By Walter Molano, Guest Columnist
The shortening days and chilly mornings confirm that autumn is on its way.
It also reminds us that we are entering the fourth quarter, before closing out what has been a painful year.
With some of the most-storied hedge funds returning money to investors, it affirms the fact that the global macroeconomic environment has been difficult. Indeed, it has been virtually impossible to gauge.
What started as a promising year, with the European Central Bank backstopping the banks through the LTRO programme, turned into a morass of European political fumbling.
Greece was forced to restructure its debt. France had a major change in political direction, and Germany could not make up its mind on what would be its final position on the fate of the periphery.
At the same time, Spain came clean about the rot at its banks, and Italy put limits on what it would allow Monti to do.
All the while, the US economy continued to recover, but at a very slow pace. Now, people are waiting on the sidelines to see what happens next week with the German constitutional court.
Provided that the ruling is favourable, we believe that the market could be in for a rally.
There are plenty of reasons for optimism. After a lot of soul-searching, there seems to be a clear commitment by Germany to ensure the preservation of the Eurozone. The Germans are beginning to realise that they have the most to lose from the dismemberment of the common currency. The new DM will soar, exports will collapse and the unemployment rate will spike.
Likewise, there has been a lot of progress across the periphery. Fiscal deficits are lower, labour regimes are more flexible and exports are higher. Therefore, with a better outlook for Europe, there is no reason why investors won't want to come back into the water before winter sets in.
A lot of money has been sitting on the sidelines and people are hungry to put it to work. While there has been a bit of new issuance, most of it has been in higher quality names.
Emerging market CFOs are busy looking for alternative sources of funding away from European banks. These institutions are no longer lending as aggressively as they did in the past. There has also been quite a bit of improvement in the high-beta names, like Argentina and Venezuela.
Higher oil and grain prices helped both of them, as well. Nevertheless, there is still a great deal of value across the corporate and provincial landscape. This is going to become painfully evident, as investors realise the meagre returns they are receiving from investing in high-grade emerging market names.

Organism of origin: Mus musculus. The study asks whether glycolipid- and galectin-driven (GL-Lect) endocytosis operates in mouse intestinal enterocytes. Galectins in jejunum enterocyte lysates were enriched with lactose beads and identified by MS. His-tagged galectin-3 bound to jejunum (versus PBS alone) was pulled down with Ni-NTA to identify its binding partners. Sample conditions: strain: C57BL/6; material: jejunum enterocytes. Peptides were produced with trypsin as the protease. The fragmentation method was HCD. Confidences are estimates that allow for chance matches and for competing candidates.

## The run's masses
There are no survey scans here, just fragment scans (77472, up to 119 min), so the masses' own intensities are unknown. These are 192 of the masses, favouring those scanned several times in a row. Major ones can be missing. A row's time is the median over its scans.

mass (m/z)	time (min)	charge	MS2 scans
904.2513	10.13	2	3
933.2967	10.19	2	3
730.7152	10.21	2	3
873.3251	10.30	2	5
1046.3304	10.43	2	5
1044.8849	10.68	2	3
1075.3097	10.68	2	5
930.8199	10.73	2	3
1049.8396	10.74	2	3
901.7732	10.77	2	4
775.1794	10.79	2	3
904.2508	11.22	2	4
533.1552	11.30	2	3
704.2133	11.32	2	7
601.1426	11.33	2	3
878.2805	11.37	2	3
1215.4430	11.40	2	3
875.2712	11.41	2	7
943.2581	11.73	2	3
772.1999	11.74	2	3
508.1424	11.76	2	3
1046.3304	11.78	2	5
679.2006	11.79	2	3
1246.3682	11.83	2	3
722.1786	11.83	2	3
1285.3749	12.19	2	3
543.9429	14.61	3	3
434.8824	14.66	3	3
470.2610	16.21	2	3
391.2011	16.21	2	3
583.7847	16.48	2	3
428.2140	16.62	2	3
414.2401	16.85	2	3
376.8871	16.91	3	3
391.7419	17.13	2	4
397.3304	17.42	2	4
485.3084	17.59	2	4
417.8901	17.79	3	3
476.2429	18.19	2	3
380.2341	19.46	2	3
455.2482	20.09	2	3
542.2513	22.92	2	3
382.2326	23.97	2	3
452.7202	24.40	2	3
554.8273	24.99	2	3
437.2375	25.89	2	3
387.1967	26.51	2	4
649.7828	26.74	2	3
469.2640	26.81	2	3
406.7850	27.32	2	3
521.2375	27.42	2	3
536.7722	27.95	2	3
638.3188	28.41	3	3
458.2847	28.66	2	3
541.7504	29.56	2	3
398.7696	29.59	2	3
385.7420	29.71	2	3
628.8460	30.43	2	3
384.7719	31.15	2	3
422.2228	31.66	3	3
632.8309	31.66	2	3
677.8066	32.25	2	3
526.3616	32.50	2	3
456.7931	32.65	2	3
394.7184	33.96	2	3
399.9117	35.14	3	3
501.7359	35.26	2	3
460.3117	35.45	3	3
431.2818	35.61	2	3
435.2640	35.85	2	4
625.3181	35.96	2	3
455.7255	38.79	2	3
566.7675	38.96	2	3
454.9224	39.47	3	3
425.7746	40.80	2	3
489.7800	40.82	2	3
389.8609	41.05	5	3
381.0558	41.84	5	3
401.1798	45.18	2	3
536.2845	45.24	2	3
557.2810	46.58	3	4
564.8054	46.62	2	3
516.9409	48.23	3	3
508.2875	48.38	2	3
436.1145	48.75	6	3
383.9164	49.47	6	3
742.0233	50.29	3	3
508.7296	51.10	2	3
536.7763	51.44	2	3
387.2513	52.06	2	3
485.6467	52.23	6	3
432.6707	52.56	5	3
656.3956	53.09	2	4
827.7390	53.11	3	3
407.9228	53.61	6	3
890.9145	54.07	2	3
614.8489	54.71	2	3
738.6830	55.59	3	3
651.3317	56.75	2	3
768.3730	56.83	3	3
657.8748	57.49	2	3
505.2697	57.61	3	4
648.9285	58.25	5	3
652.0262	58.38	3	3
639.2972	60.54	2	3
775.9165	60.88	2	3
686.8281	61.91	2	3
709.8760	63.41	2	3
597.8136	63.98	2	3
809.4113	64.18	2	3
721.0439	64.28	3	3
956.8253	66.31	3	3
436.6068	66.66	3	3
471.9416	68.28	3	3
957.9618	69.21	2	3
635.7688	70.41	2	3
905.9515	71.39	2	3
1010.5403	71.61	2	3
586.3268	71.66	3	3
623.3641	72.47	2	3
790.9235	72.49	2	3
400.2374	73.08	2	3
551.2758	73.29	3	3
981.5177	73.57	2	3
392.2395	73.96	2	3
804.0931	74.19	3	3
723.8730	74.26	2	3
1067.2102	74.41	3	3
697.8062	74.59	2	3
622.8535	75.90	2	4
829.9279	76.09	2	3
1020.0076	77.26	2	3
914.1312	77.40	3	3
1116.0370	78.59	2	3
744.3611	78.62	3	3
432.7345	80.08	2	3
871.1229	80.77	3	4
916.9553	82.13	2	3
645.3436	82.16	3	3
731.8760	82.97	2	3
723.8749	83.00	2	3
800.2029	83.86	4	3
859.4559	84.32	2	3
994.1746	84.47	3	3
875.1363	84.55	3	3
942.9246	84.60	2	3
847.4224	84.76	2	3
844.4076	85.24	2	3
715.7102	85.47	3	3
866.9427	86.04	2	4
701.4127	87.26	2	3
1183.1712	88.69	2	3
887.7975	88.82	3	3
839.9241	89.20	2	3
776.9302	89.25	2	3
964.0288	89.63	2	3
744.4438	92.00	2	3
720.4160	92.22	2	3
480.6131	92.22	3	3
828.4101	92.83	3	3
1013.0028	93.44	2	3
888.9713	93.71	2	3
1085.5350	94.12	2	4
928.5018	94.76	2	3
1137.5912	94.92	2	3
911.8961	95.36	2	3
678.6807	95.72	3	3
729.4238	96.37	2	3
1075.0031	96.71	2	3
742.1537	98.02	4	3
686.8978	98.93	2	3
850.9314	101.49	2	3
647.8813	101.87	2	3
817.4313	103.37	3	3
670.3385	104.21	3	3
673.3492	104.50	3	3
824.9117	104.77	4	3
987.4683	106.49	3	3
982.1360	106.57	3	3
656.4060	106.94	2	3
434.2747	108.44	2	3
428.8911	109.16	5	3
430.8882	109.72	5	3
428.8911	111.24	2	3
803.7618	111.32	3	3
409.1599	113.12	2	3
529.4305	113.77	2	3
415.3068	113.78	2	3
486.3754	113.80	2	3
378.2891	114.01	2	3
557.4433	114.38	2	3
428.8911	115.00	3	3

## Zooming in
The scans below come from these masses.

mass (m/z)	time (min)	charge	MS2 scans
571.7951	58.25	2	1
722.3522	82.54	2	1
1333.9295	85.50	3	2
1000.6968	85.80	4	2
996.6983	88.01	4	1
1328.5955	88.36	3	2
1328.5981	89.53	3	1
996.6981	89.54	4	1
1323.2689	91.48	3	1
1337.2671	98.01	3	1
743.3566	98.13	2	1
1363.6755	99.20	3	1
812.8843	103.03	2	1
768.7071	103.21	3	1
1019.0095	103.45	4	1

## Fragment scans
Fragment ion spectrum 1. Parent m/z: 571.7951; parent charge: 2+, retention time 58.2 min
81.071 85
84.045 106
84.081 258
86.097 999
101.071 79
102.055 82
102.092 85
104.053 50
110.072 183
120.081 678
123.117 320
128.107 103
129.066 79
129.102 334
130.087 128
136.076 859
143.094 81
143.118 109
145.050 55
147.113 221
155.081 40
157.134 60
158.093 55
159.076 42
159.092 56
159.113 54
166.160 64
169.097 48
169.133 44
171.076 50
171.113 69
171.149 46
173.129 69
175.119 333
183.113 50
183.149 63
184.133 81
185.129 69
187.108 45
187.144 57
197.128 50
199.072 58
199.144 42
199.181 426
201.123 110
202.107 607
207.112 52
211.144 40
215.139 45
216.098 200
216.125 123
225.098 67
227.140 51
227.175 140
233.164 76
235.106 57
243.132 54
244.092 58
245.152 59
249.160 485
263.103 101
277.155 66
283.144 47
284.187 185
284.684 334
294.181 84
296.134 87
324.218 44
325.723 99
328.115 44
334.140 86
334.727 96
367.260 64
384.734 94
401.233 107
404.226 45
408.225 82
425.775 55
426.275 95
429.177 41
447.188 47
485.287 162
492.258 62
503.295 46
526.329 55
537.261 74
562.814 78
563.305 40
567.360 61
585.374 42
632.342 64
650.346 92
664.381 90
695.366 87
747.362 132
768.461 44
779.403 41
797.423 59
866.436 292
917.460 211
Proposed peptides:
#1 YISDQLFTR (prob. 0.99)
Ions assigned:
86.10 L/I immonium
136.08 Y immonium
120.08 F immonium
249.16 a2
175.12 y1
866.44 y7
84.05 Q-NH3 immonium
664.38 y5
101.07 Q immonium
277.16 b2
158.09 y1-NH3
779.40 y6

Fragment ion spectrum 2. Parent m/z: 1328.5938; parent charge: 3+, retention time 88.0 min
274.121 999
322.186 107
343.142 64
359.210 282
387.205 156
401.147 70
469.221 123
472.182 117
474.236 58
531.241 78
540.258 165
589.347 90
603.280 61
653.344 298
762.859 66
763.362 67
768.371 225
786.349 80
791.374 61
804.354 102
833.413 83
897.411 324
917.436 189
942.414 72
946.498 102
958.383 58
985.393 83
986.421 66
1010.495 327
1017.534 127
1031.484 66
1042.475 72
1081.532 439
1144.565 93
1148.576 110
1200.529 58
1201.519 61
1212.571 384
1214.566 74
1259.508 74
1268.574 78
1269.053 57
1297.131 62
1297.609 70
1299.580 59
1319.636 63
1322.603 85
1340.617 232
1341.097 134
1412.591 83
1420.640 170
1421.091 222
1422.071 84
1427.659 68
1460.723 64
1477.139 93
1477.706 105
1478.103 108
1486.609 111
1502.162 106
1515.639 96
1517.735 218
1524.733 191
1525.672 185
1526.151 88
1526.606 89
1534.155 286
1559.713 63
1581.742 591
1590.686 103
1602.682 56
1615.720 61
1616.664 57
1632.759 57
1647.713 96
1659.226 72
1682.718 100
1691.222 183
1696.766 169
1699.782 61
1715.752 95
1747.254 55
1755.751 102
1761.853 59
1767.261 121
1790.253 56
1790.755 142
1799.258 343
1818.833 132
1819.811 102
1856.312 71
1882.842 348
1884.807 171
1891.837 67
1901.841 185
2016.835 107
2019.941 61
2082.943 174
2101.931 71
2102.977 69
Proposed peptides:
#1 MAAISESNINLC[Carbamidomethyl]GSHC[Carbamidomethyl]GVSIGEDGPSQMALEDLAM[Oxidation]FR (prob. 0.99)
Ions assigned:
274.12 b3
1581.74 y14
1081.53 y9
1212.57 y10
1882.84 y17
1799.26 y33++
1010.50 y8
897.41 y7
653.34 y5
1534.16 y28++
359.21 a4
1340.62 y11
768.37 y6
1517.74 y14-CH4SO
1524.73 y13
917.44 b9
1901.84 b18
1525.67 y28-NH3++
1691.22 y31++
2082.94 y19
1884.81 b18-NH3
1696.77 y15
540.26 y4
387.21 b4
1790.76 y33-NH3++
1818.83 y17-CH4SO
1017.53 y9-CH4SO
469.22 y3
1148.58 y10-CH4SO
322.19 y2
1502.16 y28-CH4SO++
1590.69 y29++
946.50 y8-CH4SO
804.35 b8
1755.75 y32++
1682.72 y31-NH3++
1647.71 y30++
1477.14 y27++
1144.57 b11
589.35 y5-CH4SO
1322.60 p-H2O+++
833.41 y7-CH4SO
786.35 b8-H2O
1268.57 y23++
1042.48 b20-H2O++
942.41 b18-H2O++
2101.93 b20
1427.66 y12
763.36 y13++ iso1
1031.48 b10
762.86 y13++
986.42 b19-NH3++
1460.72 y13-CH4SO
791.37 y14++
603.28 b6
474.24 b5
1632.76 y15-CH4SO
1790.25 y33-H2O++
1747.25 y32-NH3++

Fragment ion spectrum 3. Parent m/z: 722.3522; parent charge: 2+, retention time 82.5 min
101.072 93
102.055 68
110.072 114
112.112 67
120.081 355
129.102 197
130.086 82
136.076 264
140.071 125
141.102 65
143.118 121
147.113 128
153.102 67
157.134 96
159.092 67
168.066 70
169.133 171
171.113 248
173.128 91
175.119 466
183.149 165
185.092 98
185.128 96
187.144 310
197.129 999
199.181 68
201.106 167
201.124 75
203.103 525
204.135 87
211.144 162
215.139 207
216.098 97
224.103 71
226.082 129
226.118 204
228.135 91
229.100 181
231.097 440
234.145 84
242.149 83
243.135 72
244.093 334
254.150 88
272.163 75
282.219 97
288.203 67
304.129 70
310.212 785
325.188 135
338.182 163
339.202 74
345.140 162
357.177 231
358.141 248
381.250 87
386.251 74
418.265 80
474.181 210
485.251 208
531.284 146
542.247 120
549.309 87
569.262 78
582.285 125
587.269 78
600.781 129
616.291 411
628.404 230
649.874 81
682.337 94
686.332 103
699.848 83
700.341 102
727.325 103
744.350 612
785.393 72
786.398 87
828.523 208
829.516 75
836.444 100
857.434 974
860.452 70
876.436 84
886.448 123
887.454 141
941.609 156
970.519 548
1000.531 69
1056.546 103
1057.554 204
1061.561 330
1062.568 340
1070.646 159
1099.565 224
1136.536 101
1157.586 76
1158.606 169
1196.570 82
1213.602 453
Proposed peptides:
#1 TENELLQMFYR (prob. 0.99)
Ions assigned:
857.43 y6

Asset managers, particularly the larger ones, are reporting constant inflows.
One of the reasons for the inflows is the move by traditional institutional investors, such as university endowments, insurance companies and pension funds, to heed the advice of their consultants and increase exposure to the emerging world.
Now, with a better global outlook, the overall appetite for risk will rise and push the market higher.
However, two major problems are on the horizon. The first is the fiscal cliff in the US. The expiration of tax cuts along with the simultaneous imposition of mandatory spending cuts will push the economy into a recession, unless the congress finds a way to avert the crash. Unfortunately, partisan politics and the electoral agenda preclude any solution to the problem until after the New Year. Surely, this will add a spasm of volatility to the marketplace. Yet, a larger concern is the structural problems facing our industry.
There is a dangerous asymmetry that is building between the buy side and the sell side. On the buy side, the growing importance of large traditional institutions that have little to no experience in emerging markets is leading them to channel their funds into well-established houses.
With careers on the line, few fund managers will take a punt on a small, no-name, hedge fundóregardless of their track record. This is leading to an incredible concentration of assets, at the very moment when the sell side is providing less liquidity.
The end of prop trading, the need for greater collateral to trade risky assets and the need to shrink balance sheets left the markets with very little liquidity. So far, it has not been a problem because institutional investors continue to pour money into the asset class, instead of looking for bids.
However, when redemptions begin to arrive, there will be a great deal of dislocation due to the sell side's inability to support the market.
Fortunately, that day is still some way away, and it will probably coincide with a reversal of US monetary policy.
In the meantime, we can expect brighter days as fund managers try to lock in a decent finish to a lacklustre year.
Dr Walter T. Molano is a managing partner and the head of research at BCP Securities LLC. email@example.com.